Alloy 321 is a titanium stabilized austenitic stainless steel. The presence of titanium in the alloy helps tie up the carbon atoms and avoid chromium carbide precipitation range of 800–1500°F (427–816°C) in welding. Hence, this grade from the austenitic family is suitable for high-temperature applications. Stainless steel 321 is manufactured in the form of sheet, strip, plate, pipe, foil (shim) in varying thicknesses based on the end-use.
Grade 321H is a modification of 321, and it consists of higher carbon content for improving the stainless steel’s high-temperature strength. It has enhanced creep resistance and shows exceptionally higher strength at temperatures above 1000°F (537°C). Here are few essential things you should know about Grade 321 of stainless steel.
Applications Of Alloy 321
You can use Alloy 321 in a variety of applications. 321 stainless steel pipe tube is used in aircraft piston engine manifolds, expansion joints, food processing equipment, petroleum refining and polythionic acid service, chemical processing, and waste treatment thermal oxidizers. You can also use it in the oven or welded screens for high-temperature mineral processing and spiral welded tubes for burner pipes and flues.
Alloy 321 stainless steel offers good oxidation resistance up to 1600F. Its corrosion resistance capabilities are comparable to type 304 of austenitic stainless steel. Alloy 321 was developed for use in the chromium carbide precipitation range of 1800–1500°F, in which the un-stabilized alloys such as 304 are susceptible to intergranular corrosion. Type 321 has excellent intergranular corrosion resistance on exposure to the given temperature range. It has higher creep and stress rupture properties than 304/304L. You can use alloy 321 in most diluted organic acids at moderate temperatures. You can also use it in pure phosphoric acid at lower temperatures and up to 10% diluted solutions at elevated temperatures. Alloy 321 also shows superior resistance to polythionic stress corrosion cracking. At moderate temperatures, you can also use it in chloride or fluoride-free caustic solutions. However, it does not deliver good performance in chloride solutions.
Machining Of 321 Stainless Steel
As compared to most of the standard austenitic stainless steels, type 321 is more difficult to machine. The presence of titanium results in the formation of harsh and abrasive titanium carbonitride inclusions. The cold work hardening rate makes it less machinable than 410 stainless, but its machining capabilities are similar to type 304. The machinability rating of type 321 is around 45% – 50% of free machining mild steel. Perform the machining processes on type 321 according to the machine manufacturers recommendations, and use the right tools and machining speed.
The Type 321 alloy has a maximum use temperature of 1500°F. The 321H variant has higher hot strength. It is particularly suitable for use in high-temperature structural applications.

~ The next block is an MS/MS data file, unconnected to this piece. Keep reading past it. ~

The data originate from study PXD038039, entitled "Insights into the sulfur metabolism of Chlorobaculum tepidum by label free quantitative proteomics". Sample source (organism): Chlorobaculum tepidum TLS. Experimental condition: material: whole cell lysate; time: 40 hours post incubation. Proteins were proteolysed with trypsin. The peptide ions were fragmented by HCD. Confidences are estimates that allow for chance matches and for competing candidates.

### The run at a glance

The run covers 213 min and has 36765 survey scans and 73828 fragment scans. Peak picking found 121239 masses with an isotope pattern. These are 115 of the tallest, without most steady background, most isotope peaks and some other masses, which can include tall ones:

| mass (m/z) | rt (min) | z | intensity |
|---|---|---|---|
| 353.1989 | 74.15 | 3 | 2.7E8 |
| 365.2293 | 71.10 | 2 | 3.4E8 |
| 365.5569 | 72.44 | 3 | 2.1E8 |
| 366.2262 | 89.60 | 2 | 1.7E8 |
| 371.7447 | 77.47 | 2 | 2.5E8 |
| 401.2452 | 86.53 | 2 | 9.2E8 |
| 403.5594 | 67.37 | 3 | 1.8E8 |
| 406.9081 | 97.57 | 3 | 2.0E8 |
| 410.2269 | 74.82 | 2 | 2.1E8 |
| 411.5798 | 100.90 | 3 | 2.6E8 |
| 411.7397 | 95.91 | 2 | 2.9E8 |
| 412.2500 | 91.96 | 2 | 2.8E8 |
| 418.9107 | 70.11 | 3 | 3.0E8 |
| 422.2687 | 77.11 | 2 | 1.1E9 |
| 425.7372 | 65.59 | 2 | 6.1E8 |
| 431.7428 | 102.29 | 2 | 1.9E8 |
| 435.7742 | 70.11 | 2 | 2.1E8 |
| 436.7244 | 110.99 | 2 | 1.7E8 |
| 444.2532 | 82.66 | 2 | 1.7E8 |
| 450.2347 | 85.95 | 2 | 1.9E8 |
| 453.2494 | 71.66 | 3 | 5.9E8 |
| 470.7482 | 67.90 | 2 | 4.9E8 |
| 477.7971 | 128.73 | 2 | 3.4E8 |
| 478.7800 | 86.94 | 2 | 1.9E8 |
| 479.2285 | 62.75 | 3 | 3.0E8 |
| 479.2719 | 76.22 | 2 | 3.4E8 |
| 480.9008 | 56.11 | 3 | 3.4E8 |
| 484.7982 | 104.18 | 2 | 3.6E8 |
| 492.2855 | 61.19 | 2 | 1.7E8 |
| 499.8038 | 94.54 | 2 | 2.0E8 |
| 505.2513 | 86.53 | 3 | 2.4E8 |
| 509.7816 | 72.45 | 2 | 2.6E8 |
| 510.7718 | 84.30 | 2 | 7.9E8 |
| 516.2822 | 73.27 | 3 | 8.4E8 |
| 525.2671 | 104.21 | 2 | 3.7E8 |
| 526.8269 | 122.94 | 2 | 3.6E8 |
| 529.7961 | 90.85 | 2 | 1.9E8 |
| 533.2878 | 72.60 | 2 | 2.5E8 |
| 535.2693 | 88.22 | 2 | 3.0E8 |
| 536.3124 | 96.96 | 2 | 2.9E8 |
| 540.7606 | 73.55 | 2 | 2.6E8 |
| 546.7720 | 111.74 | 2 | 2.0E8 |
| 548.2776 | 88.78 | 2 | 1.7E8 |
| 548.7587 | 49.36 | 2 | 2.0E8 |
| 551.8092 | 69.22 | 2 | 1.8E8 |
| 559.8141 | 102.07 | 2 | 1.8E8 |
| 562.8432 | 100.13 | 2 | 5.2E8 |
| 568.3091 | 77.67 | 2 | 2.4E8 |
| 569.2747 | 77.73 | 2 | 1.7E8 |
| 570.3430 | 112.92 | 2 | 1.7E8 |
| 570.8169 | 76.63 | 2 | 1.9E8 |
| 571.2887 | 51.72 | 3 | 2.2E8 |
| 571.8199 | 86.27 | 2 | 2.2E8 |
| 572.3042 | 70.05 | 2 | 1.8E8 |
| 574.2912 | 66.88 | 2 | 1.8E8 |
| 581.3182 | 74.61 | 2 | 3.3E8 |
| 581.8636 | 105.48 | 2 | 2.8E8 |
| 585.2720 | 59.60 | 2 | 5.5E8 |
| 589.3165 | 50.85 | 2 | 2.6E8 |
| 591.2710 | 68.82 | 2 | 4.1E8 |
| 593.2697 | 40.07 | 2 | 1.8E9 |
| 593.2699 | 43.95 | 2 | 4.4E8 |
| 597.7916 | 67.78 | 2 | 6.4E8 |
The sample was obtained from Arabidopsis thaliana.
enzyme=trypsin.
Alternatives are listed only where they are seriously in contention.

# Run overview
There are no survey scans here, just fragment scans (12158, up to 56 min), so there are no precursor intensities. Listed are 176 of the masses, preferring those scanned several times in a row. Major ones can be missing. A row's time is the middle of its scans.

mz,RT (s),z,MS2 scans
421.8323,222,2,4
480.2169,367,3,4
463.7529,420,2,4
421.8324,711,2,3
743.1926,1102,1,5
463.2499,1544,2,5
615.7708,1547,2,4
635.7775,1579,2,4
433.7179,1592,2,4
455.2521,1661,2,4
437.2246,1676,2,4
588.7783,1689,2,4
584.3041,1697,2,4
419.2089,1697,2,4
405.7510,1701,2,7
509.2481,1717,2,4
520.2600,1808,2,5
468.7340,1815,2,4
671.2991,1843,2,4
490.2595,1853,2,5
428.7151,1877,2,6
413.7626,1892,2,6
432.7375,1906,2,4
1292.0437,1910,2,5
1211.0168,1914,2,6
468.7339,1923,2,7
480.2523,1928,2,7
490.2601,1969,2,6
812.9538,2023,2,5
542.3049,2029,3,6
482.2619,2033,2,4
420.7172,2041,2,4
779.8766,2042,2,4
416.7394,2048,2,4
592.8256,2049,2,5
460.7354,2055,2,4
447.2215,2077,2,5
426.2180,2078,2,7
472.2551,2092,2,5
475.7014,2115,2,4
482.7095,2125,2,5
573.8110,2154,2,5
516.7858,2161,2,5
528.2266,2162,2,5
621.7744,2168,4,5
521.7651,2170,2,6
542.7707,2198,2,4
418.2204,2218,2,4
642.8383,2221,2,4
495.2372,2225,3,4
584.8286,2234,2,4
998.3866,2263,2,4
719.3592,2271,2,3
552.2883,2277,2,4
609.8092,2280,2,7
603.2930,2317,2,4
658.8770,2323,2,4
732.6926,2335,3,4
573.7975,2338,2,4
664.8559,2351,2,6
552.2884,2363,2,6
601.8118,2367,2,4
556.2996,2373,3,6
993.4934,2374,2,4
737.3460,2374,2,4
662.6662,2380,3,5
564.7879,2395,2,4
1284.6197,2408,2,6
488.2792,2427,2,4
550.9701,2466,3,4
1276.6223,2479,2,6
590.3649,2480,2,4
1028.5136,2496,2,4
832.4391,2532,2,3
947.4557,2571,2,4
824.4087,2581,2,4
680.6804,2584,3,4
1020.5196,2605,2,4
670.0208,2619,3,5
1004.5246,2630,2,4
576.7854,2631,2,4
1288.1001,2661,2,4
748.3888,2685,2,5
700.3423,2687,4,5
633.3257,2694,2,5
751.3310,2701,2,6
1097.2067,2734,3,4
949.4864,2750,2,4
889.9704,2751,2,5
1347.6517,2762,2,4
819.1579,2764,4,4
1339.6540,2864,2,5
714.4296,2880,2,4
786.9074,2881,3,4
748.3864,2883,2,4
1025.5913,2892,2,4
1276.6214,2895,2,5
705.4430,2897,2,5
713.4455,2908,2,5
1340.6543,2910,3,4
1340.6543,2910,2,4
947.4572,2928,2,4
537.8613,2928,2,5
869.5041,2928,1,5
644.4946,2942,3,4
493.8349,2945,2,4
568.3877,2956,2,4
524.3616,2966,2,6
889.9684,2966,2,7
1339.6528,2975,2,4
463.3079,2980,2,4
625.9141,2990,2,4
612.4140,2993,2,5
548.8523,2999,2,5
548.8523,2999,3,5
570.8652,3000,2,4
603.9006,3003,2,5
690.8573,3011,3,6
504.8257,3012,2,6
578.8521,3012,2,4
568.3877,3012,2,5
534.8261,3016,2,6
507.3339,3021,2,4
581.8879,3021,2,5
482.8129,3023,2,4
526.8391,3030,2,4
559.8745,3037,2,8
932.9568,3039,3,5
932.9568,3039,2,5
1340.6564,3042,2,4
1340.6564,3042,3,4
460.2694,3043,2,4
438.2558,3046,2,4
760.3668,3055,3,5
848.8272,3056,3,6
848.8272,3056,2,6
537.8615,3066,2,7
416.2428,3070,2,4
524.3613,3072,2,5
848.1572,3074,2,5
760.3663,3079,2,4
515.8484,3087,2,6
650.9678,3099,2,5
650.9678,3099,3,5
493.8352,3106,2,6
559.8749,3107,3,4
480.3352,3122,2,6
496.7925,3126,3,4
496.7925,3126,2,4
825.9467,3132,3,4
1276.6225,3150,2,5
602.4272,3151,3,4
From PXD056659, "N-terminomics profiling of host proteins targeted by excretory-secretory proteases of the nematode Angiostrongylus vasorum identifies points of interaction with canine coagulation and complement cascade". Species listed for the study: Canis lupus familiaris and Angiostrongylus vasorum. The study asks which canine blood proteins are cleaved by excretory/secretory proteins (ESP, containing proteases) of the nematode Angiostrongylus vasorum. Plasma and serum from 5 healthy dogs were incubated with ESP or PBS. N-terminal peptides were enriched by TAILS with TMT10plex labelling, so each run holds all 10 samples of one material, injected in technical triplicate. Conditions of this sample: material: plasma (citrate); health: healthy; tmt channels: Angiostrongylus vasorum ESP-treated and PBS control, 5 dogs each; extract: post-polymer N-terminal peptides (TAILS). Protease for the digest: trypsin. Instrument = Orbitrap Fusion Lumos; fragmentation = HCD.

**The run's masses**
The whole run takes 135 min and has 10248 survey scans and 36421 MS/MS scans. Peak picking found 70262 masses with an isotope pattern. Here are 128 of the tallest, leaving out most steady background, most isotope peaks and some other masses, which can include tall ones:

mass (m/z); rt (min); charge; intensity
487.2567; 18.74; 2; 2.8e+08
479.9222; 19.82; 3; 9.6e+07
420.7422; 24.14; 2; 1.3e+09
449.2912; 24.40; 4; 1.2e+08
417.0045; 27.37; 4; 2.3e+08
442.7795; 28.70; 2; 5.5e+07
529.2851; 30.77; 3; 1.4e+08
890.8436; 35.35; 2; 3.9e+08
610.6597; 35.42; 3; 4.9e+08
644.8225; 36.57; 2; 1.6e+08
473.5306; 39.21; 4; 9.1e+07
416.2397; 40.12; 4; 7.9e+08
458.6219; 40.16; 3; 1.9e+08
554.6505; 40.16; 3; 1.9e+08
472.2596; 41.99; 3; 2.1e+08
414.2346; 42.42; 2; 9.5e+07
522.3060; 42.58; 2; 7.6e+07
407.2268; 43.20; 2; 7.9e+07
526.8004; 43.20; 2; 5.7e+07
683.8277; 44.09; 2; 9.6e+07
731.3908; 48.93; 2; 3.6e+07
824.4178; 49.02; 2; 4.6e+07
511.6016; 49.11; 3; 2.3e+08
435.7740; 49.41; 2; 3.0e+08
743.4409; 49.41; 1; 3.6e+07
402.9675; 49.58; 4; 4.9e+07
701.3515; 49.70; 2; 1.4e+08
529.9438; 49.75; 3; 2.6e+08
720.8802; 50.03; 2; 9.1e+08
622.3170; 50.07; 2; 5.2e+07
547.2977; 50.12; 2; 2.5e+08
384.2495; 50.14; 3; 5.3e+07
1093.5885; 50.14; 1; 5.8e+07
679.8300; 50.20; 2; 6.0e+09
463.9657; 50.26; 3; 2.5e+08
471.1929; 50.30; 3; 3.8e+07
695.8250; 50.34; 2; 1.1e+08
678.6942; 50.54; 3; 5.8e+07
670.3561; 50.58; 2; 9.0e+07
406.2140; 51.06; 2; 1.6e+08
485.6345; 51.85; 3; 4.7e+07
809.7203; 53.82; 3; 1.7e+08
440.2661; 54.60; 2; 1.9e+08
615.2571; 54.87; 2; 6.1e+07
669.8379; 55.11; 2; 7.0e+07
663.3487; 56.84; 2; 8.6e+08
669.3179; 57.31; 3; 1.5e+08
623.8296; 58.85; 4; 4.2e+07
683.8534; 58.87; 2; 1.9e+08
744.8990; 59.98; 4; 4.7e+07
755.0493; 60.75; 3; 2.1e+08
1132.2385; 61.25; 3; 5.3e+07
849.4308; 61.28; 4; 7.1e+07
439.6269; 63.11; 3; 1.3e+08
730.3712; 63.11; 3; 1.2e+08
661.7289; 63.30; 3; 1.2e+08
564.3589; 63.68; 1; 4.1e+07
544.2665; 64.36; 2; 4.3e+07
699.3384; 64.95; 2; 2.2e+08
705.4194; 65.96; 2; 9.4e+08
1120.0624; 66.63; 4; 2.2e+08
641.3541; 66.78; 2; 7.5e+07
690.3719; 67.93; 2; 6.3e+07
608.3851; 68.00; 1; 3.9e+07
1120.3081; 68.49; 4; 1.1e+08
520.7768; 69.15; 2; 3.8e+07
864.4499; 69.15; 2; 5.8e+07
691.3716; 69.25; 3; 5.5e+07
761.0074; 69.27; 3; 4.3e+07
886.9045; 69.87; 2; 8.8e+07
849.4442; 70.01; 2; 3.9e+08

You should perform hot forming for type 321 between 2100–2300°F (1149–1260°C). Forging, upsetting, and other hot working processes must be completed within this temperature range. Do not work alloy 321 at temperatures below 1700°F (927°C). It should be annealed soon after hot forming to restore its optimum corrosion resistance.
Type 321 can be readily formed and drawn. Since it is quite malleable, it can be formed easily. It shows excellent cold working properties, and you can carry out cold bending without much difficulty. Type 321 shows mild magnetic properties after cold working. You are not typically required to anneal it after cold working, except after severe cold working processes. The strength and hardness of type 321 can be increased substantially by cold working but with a subsequent reduction in flexibility.
Type 321 shows excellent welding capabilities. You can readily weld it by most standard processes. Type 321 sheets of steel are usually welded with a type 347 filler. You can weld it by shielded fusion and resistance welding procedures. It should be air-cooled soon after to give it good toughness. You should avoid using oxyacetylene welding as carbon may accumulate in the weld area. Type 321 can be welded without losing its corrosion resistance properties because of intergranular carbide precipitation. Annealing is not generally required after welding processes, except for service in the more extreme conditions.
Titanium forms stable carbides than chromium and are added to stainless steels to form these stable carbides. It removes carbon from solid solution and helps in preventing precipitation of chromium carbides. Type 321 is stabilized against chromium carbide formation by adding titanium. Types 321 are most commonly thermally stabilized. Heat to 870-900 °C for 1 hour per 25mm of the thickness of type 321 alloy and allow it to air cool. Stabilization is essential for most severe service conditions (above 425 °C).
Annealing is a heat treatment process that helps increase the flexibility of the material and reduce its hardness. The annealing temperature range for Type 321 is 1800 to 2000° F (928 to 1093° C). Annealing must be performed after hot forming type 321 to re-attain its maximum corrosion resistance. However, it is generally not required after cold forming.
These are a few essential properties that characterize the type 321 grade of the austenitic stainless-steel family.